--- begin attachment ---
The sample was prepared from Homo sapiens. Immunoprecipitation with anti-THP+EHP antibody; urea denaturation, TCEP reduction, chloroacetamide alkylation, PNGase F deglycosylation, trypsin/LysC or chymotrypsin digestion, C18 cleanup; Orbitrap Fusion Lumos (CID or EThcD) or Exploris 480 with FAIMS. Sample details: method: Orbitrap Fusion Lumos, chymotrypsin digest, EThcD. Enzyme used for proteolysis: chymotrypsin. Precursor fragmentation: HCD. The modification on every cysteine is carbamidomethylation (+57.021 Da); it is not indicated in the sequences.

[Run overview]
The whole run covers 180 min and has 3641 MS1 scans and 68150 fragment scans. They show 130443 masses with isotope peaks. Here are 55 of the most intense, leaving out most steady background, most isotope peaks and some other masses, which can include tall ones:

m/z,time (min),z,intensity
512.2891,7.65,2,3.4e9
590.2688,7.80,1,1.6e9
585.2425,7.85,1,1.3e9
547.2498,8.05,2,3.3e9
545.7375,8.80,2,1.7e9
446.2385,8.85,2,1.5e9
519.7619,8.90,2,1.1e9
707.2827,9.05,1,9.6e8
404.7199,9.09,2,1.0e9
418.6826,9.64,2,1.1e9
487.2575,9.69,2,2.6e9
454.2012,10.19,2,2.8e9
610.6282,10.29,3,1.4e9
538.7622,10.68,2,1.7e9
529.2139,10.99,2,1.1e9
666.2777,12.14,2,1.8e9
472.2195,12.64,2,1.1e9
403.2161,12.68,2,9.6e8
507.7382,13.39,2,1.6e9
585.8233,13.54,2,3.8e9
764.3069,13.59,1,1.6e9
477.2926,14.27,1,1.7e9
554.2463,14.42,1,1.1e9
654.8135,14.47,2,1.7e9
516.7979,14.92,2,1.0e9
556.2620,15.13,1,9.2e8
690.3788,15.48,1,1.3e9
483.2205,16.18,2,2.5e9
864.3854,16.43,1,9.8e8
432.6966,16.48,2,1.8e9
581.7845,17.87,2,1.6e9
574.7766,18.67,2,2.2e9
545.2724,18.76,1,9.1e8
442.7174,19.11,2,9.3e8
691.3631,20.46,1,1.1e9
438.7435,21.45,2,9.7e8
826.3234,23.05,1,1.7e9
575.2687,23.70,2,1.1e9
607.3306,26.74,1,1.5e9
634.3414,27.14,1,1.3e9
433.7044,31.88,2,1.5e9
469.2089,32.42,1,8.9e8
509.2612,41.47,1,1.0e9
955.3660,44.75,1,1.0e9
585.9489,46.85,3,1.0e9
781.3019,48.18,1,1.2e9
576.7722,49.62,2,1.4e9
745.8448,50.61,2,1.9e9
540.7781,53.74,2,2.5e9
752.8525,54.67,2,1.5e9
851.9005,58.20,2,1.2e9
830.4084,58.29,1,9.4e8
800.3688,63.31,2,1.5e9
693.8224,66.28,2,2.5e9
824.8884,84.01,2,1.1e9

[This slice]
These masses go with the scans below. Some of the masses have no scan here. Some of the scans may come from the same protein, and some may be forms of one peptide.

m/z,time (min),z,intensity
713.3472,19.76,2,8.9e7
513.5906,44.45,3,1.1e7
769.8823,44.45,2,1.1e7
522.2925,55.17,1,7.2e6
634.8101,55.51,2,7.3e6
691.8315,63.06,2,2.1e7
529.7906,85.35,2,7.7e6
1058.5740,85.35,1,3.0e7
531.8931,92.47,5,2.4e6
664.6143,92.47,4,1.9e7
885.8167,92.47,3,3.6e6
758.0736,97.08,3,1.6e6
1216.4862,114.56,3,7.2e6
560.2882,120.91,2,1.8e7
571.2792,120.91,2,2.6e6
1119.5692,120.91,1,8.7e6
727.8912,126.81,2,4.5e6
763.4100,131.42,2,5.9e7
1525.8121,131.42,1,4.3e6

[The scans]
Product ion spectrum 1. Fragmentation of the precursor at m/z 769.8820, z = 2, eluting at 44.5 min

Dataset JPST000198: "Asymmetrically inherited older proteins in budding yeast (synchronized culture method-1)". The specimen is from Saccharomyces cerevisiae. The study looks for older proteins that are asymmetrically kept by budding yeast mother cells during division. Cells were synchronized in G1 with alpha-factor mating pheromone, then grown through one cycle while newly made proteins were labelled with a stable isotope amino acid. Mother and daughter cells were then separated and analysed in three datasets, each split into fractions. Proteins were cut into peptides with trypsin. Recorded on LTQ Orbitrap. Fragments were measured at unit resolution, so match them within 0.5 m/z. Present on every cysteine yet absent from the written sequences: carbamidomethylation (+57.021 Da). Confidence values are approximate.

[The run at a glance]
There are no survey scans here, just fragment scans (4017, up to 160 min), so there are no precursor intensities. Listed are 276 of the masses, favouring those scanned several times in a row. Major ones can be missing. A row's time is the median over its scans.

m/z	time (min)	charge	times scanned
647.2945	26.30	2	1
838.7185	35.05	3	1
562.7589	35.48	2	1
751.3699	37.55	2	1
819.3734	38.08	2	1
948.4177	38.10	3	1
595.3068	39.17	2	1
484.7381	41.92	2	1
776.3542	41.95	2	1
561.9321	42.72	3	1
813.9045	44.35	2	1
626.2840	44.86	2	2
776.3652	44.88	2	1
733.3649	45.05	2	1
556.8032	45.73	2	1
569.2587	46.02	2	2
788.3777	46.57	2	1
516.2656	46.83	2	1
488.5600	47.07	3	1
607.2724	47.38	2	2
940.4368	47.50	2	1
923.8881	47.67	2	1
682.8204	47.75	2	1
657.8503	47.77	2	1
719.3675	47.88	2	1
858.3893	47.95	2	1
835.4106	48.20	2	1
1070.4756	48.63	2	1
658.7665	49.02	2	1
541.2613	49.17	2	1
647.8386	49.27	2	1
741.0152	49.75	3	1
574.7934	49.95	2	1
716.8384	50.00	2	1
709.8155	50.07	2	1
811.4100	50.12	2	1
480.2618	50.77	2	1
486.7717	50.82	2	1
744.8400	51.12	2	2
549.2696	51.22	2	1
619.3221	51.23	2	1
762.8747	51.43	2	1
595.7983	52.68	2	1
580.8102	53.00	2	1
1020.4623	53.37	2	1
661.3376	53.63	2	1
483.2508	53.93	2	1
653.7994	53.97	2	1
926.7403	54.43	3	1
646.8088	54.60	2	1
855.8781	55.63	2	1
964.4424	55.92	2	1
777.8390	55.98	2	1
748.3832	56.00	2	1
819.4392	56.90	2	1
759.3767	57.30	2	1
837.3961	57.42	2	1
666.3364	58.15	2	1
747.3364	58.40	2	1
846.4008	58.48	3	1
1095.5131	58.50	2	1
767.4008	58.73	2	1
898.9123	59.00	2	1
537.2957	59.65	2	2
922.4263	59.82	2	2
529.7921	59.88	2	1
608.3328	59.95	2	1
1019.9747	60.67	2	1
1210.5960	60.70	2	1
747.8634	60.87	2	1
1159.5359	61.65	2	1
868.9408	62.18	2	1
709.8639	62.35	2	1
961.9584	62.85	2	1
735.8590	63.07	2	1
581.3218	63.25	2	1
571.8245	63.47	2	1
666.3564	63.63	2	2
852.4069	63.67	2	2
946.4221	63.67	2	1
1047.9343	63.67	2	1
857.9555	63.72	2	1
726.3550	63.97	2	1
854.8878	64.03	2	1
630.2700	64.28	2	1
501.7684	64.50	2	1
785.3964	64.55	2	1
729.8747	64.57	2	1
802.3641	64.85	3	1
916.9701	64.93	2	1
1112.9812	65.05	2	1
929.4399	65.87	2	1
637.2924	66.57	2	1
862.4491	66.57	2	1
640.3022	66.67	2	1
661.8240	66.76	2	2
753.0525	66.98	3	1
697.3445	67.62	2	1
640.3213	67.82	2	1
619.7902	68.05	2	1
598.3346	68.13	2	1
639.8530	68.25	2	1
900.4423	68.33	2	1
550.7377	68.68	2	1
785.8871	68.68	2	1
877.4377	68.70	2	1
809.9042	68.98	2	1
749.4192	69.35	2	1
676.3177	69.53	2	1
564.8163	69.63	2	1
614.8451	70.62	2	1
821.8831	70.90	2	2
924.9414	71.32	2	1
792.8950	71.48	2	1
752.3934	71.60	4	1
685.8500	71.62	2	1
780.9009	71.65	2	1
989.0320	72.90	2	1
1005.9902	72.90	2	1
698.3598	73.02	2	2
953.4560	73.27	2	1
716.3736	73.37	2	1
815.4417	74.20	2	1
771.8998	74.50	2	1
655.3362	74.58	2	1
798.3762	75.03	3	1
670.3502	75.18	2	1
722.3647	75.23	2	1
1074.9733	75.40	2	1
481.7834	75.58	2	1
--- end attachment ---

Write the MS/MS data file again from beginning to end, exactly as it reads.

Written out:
The sample was prepared from Homo sapiens. Immunoprecipitation with anti-THP+EHP antibody; urea denaturation, TCEP reduction, chloroacetamide alkylation, PNGase F deglycosylation, trypsin/LysC or chymotrypsin digestion, C18 cleanup; Orbitrap Fusion Lumos (CID or EThcD) or Exploris 480 with FAIMS. Sample details: method: Orbitrap Fusion Lumos, chymotrypsin digest, EThcD. Enzyme used for proteolysis: chymotrypsin. Precursor fragmentation: HCD. The modification on every cysteine is carbamidomethylation (+57.021 Da); it is not indicated in the sequences.

[Run overview]
The whole run covers 180 min and has 3641 MS1 scans and 68150 fragment scans. They show 130443 masses with isotope peaks. Here are 55 of the most intense, leaving out most steady background, most isotope peaks and some other masses, which can include tall ones:

m/z,time (min),z,intensity
512.2891,7.65,2,3.4e9
590.2688,7.80,1,1.6e9
585.2425,7.85,1,1.3e9
547.2498,8.05,2,3.3e9
545.7375,8.80,2,1.7e9
446.2385,8.85,2,1.5e9
519.7619,8.90,2,1.1e9
707.2827,9.05,1,9.6e8
404.7199,9.09,2,1.0e9
418.6826,9.64,2,1.1e9
487.2575,9.69,2,2.6e9
454.2012,10.19,2,2.8e9
610.6282,10.29,3,1.4e9
538.7622,10.68,2,1.7e9
529.2139,10.99,2,1.1e9
666.2777,12.14,2,1.8e9
472.2195,12.64,2,1.1e9
403.2161,12.68,2,9.6e8
507.7382,13.39,2,1.6e9
585.8233,13.54,2,3.8e9
764.3069,13.59,1,1.6e9
477.2926,14.27,1,1.7e9
554.2463,14.42,1,1.1e9
654.8135,14.47,2,1.7e9
516.7979,14.92,2,1.0e9
556.2620,15.13,1,9.2e8
690.3788,15.48,1,1.3e9
483.2205,16.18,2,2.5e9
864.3854,16.43,1,9.8e8
432.6966,16.48,2,1.8e9
581.7845,17.87,2,1.6e9
574.7766,18.67,2,2.2e9
545.2724,18.76,1,9.1e8
442.7174,19.11,2,9.3e8
691.3631,20.46,1,1.1e9
438.7435,21.45,2,9.7e8
826.3234,23.05,1,1.7e9
575.2687,23.70,2,1.1e9
607.3306,26.74,1,1.5e9
634.3414,27.14,1,1.3e9
433.7044,31.88,2,1.5e9
469.2089,32.42,1,8.9e8
509.2612,41.47,1,1.0e9
955.3660,44.75,1,1.0e9
585.9489,46.85,3,1.0e9
781.3019,48.18,1,1.2e9
576.7722,49.62,2,1.4e9
745.8448,50.61,2,1.9e9
540.7781,53.74,2,2.5e9
752.8525,54.67,2,1.5e9
851.9005,58.20,2,1.2e9
830.4084,58.29,1,9.4e8
800.3688,63.31,2,1.5e9
693.8224,66.28,2,2.5e9
824.8884,84.01,2,1.1e9

[This slice]
These masses go with the scans below. Some of the masses have no scan here. Some of the scans may come from the same protein, and some may be forms of one peptide.

m/z,time (min),z,intensity
713.3472,19.76,2,8.9e7
513.5906,44.45,3,1.1e7
769.8823,44.45,2,1.1e7
522.2925,55.17,1,7.2e6
634.8101,55.51,2,7.3e6
691.8315,63.06,2,2.1e7
529.7906,85.35,2,7.7e6
1058.5740,85.35,1,3.0e7
531.8931,92.47,5,2.4e6
664.6143,92.47,4,1.9e7
885.8167,92.47,3,3.6e6
758.0736,97.08,3,1.6e6
1216.4862,114.56,3,7.2e6
560.2882,120.91,2,1.8e7
571.2792,120.91,2,2.6e6
1119.5692,120.91,1,8.7e6
727.8912,126.81,2,4.5e6
763.4100,131.42,2,5.9e7
1525.8121,131.42,1,4.3e6

[The scans]
Product ion spectrum 1. Fragmentation of the precursor at m/z 769.8820, z = 2, eluting at 44.5 min

Dataset JPST000198: "Asymmetrically inherited older proteins in budding yeast (synchronized culture method-1)". The specimen is from Saccharomyces cerevisiae. The study looks for older proteins that are asymmetrically kept by budding yeast mother cells during division. Cells were synchronized in G1 with alpha-factor mating pheromone, then grown through one cycle while newly made proteins were labelled with a stable isotope amino acid. Mother and daughter cells were then separated and analysed in three datasets, each split into fractions. Proteins were cut into peptides with trypsin. Recorded on LTQ Orbitrap. Fragments were measured at unit resolution, so match them within 0.5 m/z. Present on every cysteine yet absent from the written sequences: carbamidomethylation (+57.021 Da). Confidence values are approximate.

[The run at a glance]
There are no survey scans here, just fragment scans (4017, up to 160 min), so there are no precursor intensities. Listed are 276 of the masses, favouring those scanned several times in a row. Major ones can be missing. A row's time is the median over its scans.

m/z	time (min)	charge	times scanned
647.2945	26.30	2	1
838.7185	35.05	3	1
562.7589	35.48	2	1
751.3699	37.55	2	1
819.3734	38.08	2	1
948.4177	38.10	3	1
595.3068	39.17	2	1
484.7381	41.92	2	1
776.3542	41.95	2	1
561.9321	42.72	3	1
813.9045	44.35	2	1
626.2840	44.86	2	2
776.3652	44.88	2	1
733.3649	45.05	2	1
556.8032	45.73	2	1
569.2587	46.02	2	2
788.3777	46.57	2	1
516.2656	46.83	2	1
488.5600	47.07	3	1
607.2724	47.38	2	2
940.4368	47.50	2	1
923.8881	47.67	2	1
682.8204	47.75	2	1
657.8503	47.77	2	1
719.3675	47.88	2	1
858.3893	47.95	2	1
835.4106	48.20	2	1
1070.4756	48.63	2	1
658.7665	49.02	2	1
541.2613	49.17	2	1
647.8386	49.27	2	1
741.0152	49.75	3	1
574.7934	49.95	2	1
716.8384	50.00	2	1
709.8155	50.07	2	1
811.4100	50.12	2	1
480.2618	50.77	2	1
486.7717	50.82	2	1
744.8400	51.12	2	2
549.2696	51.22	2	1
619.3221	51.23	2	1
762.8747	51.43	2	1
595.7983	52.68	2	1
580.8102	53.00	2	1
1020.4623	53.37	2	1
661.3376	53.63	2	1
483.2508	53.93	2	1
653.7994	53.97	2	1
926.7403	54.43	3	1
646.8088	54.60	2	1
855.8781	55.63	2	1
964.4424	55.92	2	1
777.8390	55.98	2	1
748.3832	56.00	2	1
819.4392	56.90	2	1
759.3767	57.30	2	1
837.3961	57.42	2	1
666.3364	58.15	2	1
747.3364	58.40	2	1
846.4008	58.48	3	1
1095.5131	58.50	2	1
767.4008	58.73	2	1
898.9123	59.00	2	1
537.2957	59.65	2	2
922.4263	59.82	2	2
529.7921	59.88	2	1
608.3328	59.95	2	1
1019.9747	60.67	2	1
1210.5960	60.70	2	1
747.8634	60.87	2	1
1159.5359	61.65	2	1
868.9408	62.18	2	1
709.8639	62.35	2	1
961.9584	62.85	2	1
735.8590	63.07	2	1
581.3218	63.25	2	1
571.8245	63.47	2	1
666.3564	63.63	2	2
852.4069	63.67	2	2
946.4221	63.67	2	1
1047.9343	63.67	2	1
857.9555	63.72	2	1
726.3550	63.97	2	1
854.8878	64.03	2	1
630.2700	64.28	2	1
501.7684	64.50	2	1
785.3964	64.55	2	1
729.8747	64.57	2	1
802.3641	64.85	3	1
916.9701	64.93	2	1
1112.9812	65.05	2	1
929.4399	65.87	2	1
637.2924	66.57	2	1
862.4491	66.57	2	1
640.3022	66.67	2	1
661.8240	66.76	2	2
753.0525	66.98	3	1
697.3445	67.62	2	1
640.3213	67.82	2	1
619.7902	68.05	2	1
598.3346	68.13	2	1
639.8530	68.25	2	1
900.4423	68.33	2	1
550.7377	68.68	2	1
785.8871	68.68	2	1
877.4377	68.70	2	1
809.9042	68.98	2	1
749.4192	69.35	2	1
676.3177	69.53	2	1
564.8163	69.63	2	1
614.8451	70.62	2	1
821.8831	70.90	2	2
924.9414	71.32	2	1
792.8950	71.48	2	1
752.3934	71.60	4	1
685.8500	71.62	2	1
780.9009	71.65	2	1
989.0320	72.90	2	1
1005.9902	72.90	2	1
698.3598	73.02	2	2
953.4560	73.27	2	1
716.3736	73.37	2	1
815.4417	74.20	2	1
771.8998	74.50	2	1
655.3362	74.58	2	1
798.3762	75.03	3	1
670.3502	75.18	2	1
722.3647	75.23	2	1
1074.9733	75.40	2	1
481.7834	75.58	2	1